Say what you will about the actual music contained in it, “Tomorrow’s Harvest” is the perfect title for a Boards of Canada record, any Boards of Canada record, really. And that “tomorrow” is not a pretty one, reflected in a music that is somberly electronic, accompanied by visuals — scant as they are — suggesting you’ve found a fourth generation copy of a lost, lyric-less music from an uncle long dead: a polaroid of a TV screen showing a video of a film.
Nearly but not quite anonymous, Boards of Canada have made a career of hipster stand-offishness, which would make them precious, not to mention enormous risk takers in a genre not exactly known for its lack of anonymity, if the music that brothers Michael Sandison and Marcus Eoin create wasn’t so distinctive, so darkly humorous, so consistent. Their currency among their champions has lasted decades now, across four proper albums and a clutch of EPs, weakening the knees and strengthening the fingers of cube farm keyboard jockeys the world over.
The new record picks up where The Campfire Headphase (2006) left off. That album, a more melodic, less creepy, and mellower version of their landmark Music Has a Right to Children (1998) and its follow-up Geogaddi (2002), saw their star dip a bit among the worshippers, though I thought it quite respectable, their version of Manual’s Ascend or Aphex Twin’s Selected Ambient Works. Tomorrow Harvest’s tone is set, like other BOC albums, with the cover photo, a faded urban skyline overlaid on a scrubby western sea of test-site hardpan, post-apocalytpic in its desert-ed-ness. The ghosting of the transparencies has a lot to say not only about the message in the title, but also about BOC’s music, where disappearing is as key to the song as the introduction of the next melody, beat, or bass line. The shifts evoke 70s-era Cluster or 90s-era Tortoise, where tunes can seem to be made out of nothing yet go on for 6 or 7 minutes, and be utterly transfixing, mesmerizing.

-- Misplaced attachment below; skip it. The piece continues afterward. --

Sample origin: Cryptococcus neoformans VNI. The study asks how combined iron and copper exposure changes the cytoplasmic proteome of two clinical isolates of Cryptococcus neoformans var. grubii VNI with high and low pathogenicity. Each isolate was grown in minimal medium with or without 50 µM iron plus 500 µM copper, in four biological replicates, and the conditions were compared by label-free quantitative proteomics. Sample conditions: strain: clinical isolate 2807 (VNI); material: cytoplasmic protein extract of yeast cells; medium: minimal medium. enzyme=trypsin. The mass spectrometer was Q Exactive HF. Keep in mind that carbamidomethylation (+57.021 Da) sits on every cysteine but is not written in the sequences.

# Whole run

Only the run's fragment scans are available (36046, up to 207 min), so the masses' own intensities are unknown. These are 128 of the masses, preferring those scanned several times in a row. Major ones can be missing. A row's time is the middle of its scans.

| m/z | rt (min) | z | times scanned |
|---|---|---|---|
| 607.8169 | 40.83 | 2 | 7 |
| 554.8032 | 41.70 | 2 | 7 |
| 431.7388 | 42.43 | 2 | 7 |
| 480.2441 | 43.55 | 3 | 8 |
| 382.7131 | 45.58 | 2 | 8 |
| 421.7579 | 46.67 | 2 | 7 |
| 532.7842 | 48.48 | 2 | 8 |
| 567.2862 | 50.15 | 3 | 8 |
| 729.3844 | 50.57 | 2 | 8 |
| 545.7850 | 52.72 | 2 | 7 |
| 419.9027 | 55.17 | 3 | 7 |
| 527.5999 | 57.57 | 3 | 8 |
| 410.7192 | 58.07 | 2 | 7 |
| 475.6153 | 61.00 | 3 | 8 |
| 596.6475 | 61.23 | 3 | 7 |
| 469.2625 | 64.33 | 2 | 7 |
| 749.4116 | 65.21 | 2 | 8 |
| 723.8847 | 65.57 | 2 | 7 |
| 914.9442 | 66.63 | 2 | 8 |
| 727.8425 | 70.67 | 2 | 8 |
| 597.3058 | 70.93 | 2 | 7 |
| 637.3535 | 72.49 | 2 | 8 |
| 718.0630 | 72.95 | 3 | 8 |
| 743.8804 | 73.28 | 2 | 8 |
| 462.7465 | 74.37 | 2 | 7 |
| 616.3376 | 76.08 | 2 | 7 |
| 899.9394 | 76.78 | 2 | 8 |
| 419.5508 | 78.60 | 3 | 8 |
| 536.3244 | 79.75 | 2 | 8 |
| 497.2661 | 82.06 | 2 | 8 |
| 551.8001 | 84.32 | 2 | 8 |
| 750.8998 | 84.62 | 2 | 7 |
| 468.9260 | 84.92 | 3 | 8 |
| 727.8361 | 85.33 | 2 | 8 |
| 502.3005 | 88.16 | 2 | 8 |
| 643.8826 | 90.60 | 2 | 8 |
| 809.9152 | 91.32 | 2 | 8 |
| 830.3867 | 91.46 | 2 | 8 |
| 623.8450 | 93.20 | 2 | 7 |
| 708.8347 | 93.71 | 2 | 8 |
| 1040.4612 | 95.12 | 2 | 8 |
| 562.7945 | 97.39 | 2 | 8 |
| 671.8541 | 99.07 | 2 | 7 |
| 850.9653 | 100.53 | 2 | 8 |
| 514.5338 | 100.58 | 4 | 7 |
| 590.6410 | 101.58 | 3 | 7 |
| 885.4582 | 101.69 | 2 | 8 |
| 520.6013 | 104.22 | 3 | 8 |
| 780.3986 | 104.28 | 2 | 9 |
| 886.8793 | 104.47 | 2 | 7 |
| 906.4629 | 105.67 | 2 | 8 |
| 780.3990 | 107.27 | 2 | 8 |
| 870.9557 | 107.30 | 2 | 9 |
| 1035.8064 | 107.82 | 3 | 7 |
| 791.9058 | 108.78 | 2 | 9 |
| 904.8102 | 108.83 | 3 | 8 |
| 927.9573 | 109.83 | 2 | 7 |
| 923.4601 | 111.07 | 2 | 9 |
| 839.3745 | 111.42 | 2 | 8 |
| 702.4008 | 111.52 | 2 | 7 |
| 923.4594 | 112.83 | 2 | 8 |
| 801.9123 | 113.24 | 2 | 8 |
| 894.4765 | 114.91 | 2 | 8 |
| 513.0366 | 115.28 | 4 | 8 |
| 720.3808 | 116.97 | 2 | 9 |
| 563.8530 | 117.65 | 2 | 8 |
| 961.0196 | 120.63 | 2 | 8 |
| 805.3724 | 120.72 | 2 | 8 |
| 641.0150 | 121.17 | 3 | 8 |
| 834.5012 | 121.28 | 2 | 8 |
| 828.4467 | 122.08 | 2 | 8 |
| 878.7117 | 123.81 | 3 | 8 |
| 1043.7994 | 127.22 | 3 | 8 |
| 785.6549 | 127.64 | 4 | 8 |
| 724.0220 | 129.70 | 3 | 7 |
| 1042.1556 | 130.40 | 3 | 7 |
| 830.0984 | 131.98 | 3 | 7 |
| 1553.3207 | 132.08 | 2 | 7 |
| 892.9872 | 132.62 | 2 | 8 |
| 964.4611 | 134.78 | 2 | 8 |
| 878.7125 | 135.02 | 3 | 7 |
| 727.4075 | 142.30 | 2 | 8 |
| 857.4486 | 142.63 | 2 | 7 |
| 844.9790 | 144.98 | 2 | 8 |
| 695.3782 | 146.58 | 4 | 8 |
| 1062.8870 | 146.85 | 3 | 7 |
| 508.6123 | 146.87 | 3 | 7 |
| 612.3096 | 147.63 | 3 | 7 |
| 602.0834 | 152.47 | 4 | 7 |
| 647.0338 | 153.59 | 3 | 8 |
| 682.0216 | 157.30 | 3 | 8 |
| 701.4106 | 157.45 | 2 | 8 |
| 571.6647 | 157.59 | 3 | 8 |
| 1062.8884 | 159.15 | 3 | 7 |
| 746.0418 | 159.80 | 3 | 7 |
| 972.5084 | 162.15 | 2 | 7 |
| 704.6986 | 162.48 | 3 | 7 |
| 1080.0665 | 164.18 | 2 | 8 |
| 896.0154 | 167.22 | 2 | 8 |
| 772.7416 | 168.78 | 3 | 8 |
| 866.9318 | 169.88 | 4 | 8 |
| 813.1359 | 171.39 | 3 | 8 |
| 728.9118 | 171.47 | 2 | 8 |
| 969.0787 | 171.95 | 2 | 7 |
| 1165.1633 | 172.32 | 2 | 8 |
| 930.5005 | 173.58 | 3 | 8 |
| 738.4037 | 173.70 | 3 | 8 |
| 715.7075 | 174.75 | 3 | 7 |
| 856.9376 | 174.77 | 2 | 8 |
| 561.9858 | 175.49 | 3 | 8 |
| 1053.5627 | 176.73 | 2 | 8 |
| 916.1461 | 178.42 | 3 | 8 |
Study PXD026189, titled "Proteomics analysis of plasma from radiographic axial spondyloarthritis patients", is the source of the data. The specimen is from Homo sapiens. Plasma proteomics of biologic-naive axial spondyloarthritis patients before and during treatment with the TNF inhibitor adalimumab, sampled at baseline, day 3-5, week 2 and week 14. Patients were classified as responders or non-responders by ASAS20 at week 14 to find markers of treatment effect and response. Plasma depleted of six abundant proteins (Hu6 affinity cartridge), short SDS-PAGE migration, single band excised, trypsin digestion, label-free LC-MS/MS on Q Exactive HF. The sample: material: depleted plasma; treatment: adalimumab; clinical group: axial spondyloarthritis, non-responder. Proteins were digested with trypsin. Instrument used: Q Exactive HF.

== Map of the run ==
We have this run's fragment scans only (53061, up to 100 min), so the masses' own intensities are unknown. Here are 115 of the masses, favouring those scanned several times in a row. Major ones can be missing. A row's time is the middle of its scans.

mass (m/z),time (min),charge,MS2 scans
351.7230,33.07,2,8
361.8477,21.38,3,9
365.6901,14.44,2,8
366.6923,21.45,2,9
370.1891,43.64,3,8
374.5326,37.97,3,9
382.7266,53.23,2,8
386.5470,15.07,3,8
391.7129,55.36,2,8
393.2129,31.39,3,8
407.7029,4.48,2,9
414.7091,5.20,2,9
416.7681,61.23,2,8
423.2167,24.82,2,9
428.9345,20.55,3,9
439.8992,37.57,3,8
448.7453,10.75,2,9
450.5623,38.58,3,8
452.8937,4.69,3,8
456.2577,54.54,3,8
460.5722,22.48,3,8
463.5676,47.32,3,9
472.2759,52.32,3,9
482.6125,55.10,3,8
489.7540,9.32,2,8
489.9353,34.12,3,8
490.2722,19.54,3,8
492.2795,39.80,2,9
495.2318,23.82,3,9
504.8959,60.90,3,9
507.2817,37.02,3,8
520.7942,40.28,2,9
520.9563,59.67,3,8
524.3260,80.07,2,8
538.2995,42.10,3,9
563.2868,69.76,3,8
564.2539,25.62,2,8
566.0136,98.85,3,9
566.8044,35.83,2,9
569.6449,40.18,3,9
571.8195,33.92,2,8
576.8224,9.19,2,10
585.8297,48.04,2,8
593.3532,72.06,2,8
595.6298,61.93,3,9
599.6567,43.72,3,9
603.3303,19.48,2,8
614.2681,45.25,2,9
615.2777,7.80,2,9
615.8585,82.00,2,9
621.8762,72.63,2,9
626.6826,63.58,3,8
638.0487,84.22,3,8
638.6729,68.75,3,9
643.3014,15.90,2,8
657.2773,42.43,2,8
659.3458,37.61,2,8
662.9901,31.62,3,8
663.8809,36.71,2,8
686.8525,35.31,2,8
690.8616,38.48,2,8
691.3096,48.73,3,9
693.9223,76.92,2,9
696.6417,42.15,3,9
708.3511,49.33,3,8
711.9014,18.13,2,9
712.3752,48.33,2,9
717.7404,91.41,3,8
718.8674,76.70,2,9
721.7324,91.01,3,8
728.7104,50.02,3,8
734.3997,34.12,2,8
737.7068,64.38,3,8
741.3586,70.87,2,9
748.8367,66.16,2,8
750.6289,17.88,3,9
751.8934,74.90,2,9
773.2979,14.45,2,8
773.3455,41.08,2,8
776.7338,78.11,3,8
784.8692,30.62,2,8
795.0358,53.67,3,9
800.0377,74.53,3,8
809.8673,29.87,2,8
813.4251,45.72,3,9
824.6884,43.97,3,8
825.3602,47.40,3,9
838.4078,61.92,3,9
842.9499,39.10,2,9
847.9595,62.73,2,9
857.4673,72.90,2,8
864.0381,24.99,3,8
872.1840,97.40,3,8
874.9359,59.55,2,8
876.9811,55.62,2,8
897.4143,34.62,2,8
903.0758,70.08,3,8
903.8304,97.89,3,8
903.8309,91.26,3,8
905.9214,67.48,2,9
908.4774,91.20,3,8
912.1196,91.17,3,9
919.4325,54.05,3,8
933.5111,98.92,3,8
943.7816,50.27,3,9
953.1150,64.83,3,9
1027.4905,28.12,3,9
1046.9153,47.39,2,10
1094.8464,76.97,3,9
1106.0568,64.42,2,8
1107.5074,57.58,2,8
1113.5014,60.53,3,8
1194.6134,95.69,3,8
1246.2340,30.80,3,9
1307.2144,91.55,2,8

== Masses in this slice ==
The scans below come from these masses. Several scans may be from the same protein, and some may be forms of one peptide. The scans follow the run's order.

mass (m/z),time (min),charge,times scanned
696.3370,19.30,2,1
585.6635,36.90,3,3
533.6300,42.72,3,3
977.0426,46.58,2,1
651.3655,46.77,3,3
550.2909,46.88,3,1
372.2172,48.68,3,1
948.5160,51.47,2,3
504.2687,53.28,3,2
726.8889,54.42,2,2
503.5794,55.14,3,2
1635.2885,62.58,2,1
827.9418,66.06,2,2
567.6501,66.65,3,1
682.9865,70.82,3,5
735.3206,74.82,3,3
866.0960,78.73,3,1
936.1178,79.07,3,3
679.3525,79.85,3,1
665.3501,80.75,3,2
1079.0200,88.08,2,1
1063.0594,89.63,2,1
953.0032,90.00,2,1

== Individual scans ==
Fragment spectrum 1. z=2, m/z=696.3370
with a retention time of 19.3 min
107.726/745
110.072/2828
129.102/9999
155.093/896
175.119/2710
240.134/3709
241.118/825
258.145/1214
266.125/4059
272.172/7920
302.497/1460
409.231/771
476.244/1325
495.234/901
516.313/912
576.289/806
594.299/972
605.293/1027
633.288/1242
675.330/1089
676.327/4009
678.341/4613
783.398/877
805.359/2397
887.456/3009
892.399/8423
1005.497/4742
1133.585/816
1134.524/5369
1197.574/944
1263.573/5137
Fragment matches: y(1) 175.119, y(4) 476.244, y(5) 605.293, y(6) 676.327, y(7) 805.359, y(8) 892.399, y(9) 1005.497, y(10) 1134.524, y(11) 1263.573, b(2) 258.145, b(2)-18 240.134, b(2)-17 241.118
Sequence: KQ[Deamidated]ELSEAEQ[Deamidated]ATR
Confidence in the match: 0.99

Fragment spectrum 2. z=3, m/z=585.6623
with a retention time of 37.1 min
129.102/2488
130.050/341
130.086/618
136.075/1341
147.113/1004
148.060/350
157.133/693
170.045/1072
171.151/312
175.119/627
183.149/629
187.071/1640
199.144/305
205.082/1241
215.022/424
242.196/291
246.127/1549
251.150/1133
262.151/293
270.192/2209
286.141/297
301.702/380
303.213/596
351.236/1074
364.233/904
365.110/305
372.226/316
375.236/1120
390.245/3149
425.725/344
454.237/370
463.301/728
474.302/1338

This album was long awaited by the band’s fans, a seven-year gap unusual even for BOC. The stir of mysterious hype that accompanied the album’s release was even more unusual, an odd mix of coded messages issued by the band and its label, that I found curious coming from a group that prizes its own silence. I also think the plan was fairly quickly abandoned after the only people who got it were the people who perpetrated it. Perhaps Warp Records demanded BOC do something, anything, to tart up a new release, but I guarantee the band’s fan’s don’t care about such tactics: given that the messages were relayed via blinkered hipster hubs like All Songs Considered, Amoeba Records, and Other Music, they were only preaching to the choir anyway. Such hype also, inevitably, raises expectations.
To say that Boards of Canada is doing something new on Tomorrow’s Harvest would be misleading. Their style is what they are, and it hasn’t changed substantially across records (for this let us be thankful). Their (often beautiful) melodies have their own dark taxonomy, their approach — warbling, occasionally souring, vintage synths, beats that fade in and out, treated human and machine voices murmuring incantations that in their repetition can take on cracked, dark angles — should be a patent. BOC’s debut signalled a music different from anything else out there, and to this day the band can really only be compared to themselves. On Tomorrow’s Harvest, Boards of Canada continues to create inspired, original music that has matured as it’s maintained an imprint of disciplined creative achievement.